The repercussions of being a working woman instead of a mother in Pakistan

It is frustrating when a woman commands more respect simply because she has a child.

Natalia Tariq December 17, 2013
Recently, I posted an article on Facebook titled, ‘Sorry but being a mother is not the most important job in the world’ only to be faced with the wrath of many women, both with and without children, about how insensitive this article was and how I would never understand the importance of motherhood until I had my own child.

The reaction I received to the post points to two things.

First, perhaps understandably, the reactions seemed to be based on emotions rather than a critical reading of what the article actually says. The author is in no way trying to deride or ridicule the importance of motherhood but, on the contrary, says that motherhood is more than simply a ‘job’ and is a permanent relationship that one cannot quit, take a vacation from or earn a salary out of.

The other point of the article is that by classifying being a mother as ‘the most important job in the world’, it takes away from the importance of other relationships such as gay parents, single fathers, grandparents or other guardians. Making such a statement has a tendency to reduce women to just that, ‘a mother’, when her aspirations and identity should extend much beyond that.

What was more disturbing than the misinterpretation of the article was the notion that since I had no children of my own, I wasn’t entitled to have an opinion about motherhood. While I might not have given birth or raised a child yet, I still do have the capacity to think, reflect and formulate opinions. Such patronising statements are not only offensive, but they make little sense. It’s similar to saying,
“Since I have never been hit by a drone, I have no right to have an opinion for or against drone strikes”

Or,
“Since I am not African American, I have no right to support the civil liberties movement.”

Such statements also shed light on the deep seated bias and stigma our society has against women who are single, childless and dare to prioritise a career over marriage and parenting. So much value is placed on marriage and reproduction, and next to nothing on a woman’s professional or other achievements.

While the birth of a child is celebrated with great fervour and the new mother finds herself more respected by society and her family, especially if she ‘it’s a boy’, a woman’s promotion at work is hardly recognised. I am not saying that one should be valued over the other, but that women’s professional aspirations and achievements are so undervalued that it actually makes life for a young, single, working woman incredibly difficult.

Even though many single, young women work full time, live on their own and take full financial responsibility for themselves, society assumes that they are still being taken care of by their fathers or guardians. The 40 hours, or more, of work they do every week is treated as a hobby and a way to bide their time until they find a suitable match and thus, are ‘truly fulfilled’ in life.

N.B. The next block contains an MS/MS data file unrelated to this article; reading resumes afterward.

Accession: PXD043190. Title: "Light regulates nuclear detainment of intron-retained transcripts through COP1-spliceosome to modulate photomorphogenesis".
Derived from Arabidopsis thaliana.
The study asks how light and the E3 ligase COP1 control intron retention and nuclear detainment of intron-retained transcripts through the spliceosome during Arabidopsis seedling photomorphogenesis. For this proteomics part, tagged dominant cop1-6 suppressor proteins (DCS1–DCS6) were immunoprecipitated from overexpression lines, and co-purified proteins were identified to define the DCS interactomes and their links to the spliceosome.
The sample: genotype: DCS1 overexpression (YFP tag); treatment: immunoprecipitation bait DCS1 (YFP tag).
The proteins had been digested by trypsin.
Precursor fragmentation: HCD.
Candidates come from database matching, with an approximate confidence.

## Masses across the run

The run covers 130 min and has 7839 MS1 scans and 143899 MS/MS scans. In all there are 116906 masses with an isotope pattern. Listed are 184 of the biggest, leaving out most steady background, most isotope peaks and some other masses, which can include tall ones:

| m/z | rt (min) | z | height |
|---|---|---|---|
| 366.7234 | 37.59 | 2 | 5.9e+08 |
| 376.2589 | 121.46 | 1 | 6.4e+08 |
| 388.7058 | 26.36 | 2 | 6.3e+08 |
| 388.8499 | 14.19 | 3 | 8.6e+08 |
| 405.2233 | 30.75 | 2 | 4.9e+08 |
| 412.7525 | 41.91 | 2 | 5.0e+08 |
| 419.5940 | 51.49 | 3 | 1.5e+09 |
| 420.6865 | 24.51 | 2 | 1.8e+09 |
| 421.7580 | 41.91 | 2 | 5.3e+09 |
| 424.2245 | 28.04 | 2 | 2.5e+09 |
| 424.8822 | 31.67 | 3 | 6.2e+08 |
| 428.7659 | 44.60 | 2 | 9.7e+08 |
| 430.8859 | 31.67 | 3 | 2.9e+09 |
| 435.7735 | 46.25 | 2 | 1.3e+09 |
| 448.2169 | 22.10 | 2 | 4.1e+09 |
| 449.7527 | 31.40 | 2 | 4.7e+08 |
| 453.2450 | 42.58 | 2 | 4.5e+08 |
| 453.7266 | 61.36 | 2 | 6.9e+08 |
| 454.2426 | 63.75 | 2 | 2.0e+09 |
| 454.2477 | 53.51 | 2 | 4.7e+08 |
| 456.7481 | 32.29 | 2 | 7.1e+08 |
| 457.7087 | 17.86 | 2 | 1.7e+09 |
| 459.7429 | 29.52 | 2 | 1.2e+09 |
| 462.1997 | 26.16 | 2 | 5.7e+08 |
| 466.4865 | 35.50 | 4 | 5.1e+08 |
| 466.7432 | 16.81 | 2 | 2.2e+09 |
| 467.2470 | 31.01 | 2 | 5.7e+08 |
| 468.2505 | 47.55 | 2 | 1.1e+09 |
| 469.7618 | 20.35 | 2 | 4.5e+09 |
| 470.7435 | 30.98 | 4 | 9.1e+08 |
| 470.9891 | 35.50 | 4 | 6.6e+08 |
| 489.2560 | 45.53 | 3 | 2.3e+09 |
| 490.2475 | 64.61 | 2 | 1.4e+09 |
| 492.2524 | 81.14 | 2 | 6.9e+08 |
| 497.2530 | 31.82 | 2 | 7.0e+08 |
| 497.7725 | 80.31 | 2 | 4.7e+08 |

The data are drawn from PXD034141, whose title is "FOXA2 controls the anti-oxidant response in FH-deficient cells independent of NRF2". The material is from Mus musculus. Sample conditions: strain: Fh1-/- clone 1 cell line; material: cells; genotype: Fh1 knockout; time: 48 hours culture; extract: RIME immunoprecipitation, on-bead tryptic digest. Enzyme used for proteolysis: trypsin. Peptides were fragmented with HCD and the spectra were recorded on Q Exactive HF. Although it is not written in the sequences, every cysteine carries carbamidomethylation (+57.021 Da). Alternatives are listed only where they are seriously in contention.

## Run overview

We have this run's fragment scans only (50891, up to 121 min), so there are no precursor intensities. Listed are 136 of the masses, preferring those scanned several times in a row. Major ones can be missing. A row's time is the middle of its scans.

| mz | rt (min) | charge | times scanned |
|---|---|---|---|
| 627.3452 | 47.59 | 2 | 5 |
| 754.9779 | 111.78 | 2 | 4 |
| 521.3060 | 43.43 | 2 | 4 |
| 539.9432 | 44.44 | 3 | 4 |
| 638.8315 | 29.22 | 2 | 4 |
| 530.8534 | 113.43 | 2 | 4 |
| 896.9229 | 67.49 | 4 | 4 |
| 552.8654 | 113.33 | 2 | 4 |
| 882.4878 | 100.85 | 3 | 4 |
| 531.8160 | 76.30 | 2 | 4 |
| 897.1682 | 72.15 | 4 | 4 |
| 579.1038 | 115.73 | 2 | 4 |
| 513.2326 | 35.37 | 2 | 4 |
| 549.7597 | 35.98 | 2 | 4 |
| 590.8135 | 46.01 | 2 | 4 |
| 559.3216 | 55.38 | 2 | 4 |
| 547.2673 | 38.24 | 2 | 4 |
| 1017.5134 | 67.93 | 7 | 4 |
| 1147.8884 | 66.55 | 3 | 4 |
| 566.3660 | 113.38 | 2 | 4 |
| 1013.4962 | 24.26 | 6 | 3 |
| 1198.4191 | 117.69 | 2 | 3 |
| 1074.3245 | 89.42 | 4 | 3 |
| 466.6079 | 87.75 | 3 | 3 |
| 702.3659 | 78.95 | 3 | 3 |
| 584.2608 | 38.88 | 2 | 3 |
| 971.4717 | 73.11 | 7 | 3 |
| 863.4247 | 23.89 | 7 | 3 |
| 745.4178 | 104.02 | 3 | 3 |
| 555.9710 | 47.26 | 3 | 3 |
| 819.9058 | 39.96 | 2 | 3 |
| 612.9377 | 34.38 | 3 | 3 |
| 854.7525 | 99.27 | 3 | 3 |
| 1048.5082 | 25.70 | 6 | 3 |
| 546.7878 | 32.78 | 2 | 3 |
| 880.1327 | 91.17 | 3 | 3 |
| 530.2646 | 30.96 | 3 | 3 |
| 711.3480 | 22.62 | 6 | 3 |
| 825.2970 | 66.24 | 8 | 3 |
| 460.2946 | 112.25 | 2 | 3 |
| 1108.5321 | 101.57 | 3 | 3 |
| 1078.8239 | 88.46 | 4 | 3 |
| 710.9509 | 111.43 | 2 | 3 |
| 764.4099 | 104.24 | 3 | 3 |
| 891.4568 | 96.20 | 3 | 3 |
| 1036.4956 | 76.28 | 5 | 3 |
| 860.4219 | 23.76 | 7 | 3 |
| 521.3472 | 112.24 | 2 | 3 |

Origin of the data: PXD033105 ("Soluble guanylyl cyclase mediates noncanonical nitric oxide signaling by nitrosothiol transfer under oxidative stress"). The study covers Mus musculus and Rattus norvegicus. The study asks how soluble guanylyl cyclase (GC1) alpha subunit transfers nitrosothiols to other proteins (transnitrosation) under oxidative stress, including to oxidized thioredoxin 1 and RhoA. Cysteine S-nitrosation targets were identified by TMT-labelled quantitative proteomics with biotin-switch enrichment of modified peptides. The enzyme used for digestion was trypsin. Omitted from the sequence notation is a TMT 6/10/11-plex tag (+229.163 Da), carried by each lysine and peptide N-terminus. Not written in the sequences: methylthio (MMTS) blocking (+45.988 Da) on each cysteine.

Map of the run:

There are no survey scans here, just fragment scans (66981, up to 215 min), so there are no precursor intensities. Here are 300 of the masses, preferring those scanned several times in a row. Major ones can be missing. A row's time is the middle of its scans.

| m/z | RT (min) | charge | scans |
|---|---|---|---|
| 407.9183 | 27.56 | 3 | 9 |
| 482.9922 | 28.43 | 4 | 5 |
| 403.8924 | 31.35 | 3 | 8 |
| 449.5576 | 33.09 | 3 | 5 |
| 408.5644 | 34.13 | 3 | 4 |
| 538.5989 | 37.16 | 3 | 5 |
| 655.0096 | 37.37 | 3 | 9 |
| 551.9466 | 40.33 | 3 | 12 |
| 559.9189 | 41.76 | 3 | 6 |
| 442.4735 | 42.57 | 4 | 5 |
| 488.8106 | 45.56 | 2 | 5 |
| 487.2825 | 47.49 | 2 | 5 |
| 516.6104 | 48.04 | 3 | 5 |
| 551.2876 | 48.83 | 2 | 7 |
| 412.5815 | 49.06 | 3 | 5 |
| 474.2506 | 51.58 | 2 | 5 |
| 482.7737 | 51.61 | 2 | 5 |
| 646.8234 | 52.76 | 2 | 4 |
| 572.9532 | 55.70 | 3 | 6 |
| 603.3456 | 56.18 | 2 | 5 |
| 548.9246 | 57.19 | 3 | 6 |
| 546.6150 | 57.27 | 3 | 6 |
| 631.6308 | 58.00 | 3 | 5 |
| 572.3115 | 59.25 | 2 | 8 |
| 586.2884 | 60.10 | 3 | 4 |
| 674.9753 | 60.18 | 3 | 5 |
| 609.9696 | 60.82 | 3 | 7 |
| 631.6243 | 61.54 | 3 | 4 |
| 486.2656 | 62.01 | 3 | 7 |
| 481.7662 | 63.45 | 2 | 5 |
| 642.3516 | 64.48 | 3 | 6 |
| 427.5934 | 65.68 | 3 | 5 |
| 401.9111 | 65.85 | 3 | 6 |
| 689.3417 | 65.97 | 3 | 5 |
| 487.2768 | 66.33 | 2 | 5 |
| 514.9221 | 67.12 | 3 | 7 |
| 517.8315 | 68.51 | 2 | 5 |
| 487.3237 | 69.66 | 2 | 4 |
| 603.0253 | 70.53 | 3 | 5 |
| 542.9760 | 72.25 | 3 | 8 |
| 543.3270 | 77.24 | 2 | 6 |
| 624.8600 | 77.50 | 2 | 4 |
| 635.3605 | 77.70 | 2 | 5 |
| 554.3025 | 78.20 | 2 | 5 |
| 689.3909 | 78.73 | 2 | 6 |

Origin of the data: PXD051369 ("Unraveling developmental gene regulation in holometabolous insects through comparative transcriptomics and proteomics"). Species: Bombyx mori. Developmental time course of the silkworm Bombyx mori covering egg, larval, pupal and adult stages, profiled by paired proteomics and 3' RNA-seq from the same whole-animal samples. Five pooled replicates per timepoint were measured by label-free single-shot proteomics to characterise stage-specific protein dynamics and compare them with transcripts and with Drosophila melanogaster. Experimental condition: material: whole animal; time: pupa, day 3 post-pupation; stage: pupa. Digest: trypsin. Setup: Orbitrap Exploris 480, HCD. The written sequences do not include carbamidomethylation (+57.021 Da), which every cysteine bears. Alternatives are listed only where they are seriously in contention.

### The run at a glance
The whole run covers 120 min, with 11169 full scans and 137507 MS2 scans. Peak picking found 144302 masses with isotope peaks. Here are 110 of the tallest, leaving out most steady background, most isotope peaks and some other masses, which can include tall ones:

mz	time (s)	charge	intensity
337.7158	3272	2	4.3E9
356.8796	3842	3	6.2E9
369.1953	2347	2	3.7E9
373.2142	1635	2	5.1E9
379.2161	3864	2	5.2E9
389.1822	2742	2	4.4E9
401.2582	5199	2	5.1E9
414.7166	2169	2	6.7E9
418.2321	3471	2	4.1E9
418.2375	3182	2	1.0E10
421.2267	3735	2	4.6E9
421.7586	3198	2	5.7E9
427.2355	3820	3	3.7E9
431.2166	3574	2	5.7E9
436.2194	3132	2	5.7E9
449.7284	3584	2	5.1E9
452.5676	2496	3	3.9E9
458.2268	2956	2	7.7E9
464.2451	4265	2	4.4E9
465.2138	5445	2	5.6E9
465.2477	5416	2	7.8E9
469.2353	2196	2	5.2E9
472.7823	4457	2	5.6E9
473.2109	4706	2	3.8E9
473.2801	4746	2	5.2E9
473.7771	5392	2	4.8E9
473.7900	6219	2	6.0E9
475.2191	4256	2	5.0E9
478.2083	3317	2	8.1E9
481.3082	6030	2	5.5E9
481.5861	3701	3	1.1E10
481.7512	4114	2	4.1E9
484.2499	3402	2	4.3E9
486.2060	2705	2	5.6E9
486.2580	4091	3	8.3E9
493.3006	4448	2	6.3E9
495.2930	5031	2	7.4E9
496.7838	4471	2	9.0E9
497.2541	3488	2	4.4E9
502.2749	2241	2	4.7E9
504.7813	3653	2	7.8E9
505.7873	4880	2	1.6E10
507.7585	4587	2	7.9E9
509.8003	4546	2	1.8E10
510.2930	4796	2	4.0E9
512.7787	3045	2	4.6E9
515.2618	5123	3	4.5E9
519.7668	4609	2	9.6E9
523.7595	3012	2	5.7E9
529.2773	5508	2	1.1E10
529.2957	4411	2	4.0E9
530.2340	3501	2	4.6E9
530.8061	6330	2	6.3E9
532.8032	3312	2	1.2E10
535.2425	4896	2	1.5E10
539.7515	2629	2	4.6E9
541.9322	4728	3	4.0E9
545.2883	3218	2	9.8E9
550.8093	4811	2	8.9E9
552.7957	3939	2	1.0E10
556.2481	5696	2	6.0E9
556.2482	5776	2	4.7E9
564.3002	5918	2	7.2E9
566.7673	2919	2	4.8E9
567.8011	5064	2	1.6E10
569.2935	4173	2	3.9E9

It is frustrating when a woman commands more respect simply because she has a child as opposed to one who has successfully published a paper, gotten a salary increment or reached any other sort of professional landmark. Again, I am not saying one is better than the other, but they are both life choices made by individuals and that they should both be equally respected in their own right.

I want to live in a society where marriage and children are not seen as a necessity to living a meaningful life, but rather a choice that women and men make because it is something that they want.

I want to live in a world where a young woman’s promotion at work is applauded with the same enthusiasm as her engagement. A world where the respect and acceptance you command from a society comes not from your marital status or how fertile you are, but because of the person you are and aspire to be.
WRITTEN BY:
Natalia Tariq Manages the Transparency Program at Open Society Foundation Pakistan and is an MSc from the London School of Economics and Political Science. She tweets as @NataliaTariq87 (https://twitter.com/NataliaTariq87 Facebook profile: (https://www.facebook.com/natalia.tariq.3)
The views expressed by the writer and the reader comments do not necassarily reflect the views and policies of the Express Tribune.

COMMENTS (75)

Nobody | 9 years ago | Reply With respect to your opinion, I'm inclined to disagree. First off, you're one of the lucky few Pakistani women who actually HAS a choice to work or not work. Second, not ALL women in the West are forced to work; they CHOOSE to work. Society doesn't push them either which way; they just want to work and be self sufficient (plus, today's lifestyle generally requires two incomes and that, too, is a choice made by people). Furthermore, their male counterparts (particularly among younger generations) contribute to the household so having a family is not as unattainable or overly burdening. However, this of course doesn't mean your experiences or observations have to be identical to mine. Cheers.
Nobody | 9 years ago | Reply Having a working mother does not mean you will be neglected any more than having an at home mom means you will have a perfect childhood. I have an aunt and uncle, both roughly in their late 30's, both work very hard and earn a very comfortable living. They have two little children and although the parents work hard and the children are watched by nannies part time, neither child is neglected or unhappy. It requires more work on the part of both parents but balancing a career and children is very possible as long as BOTH parents take on the role of childcare.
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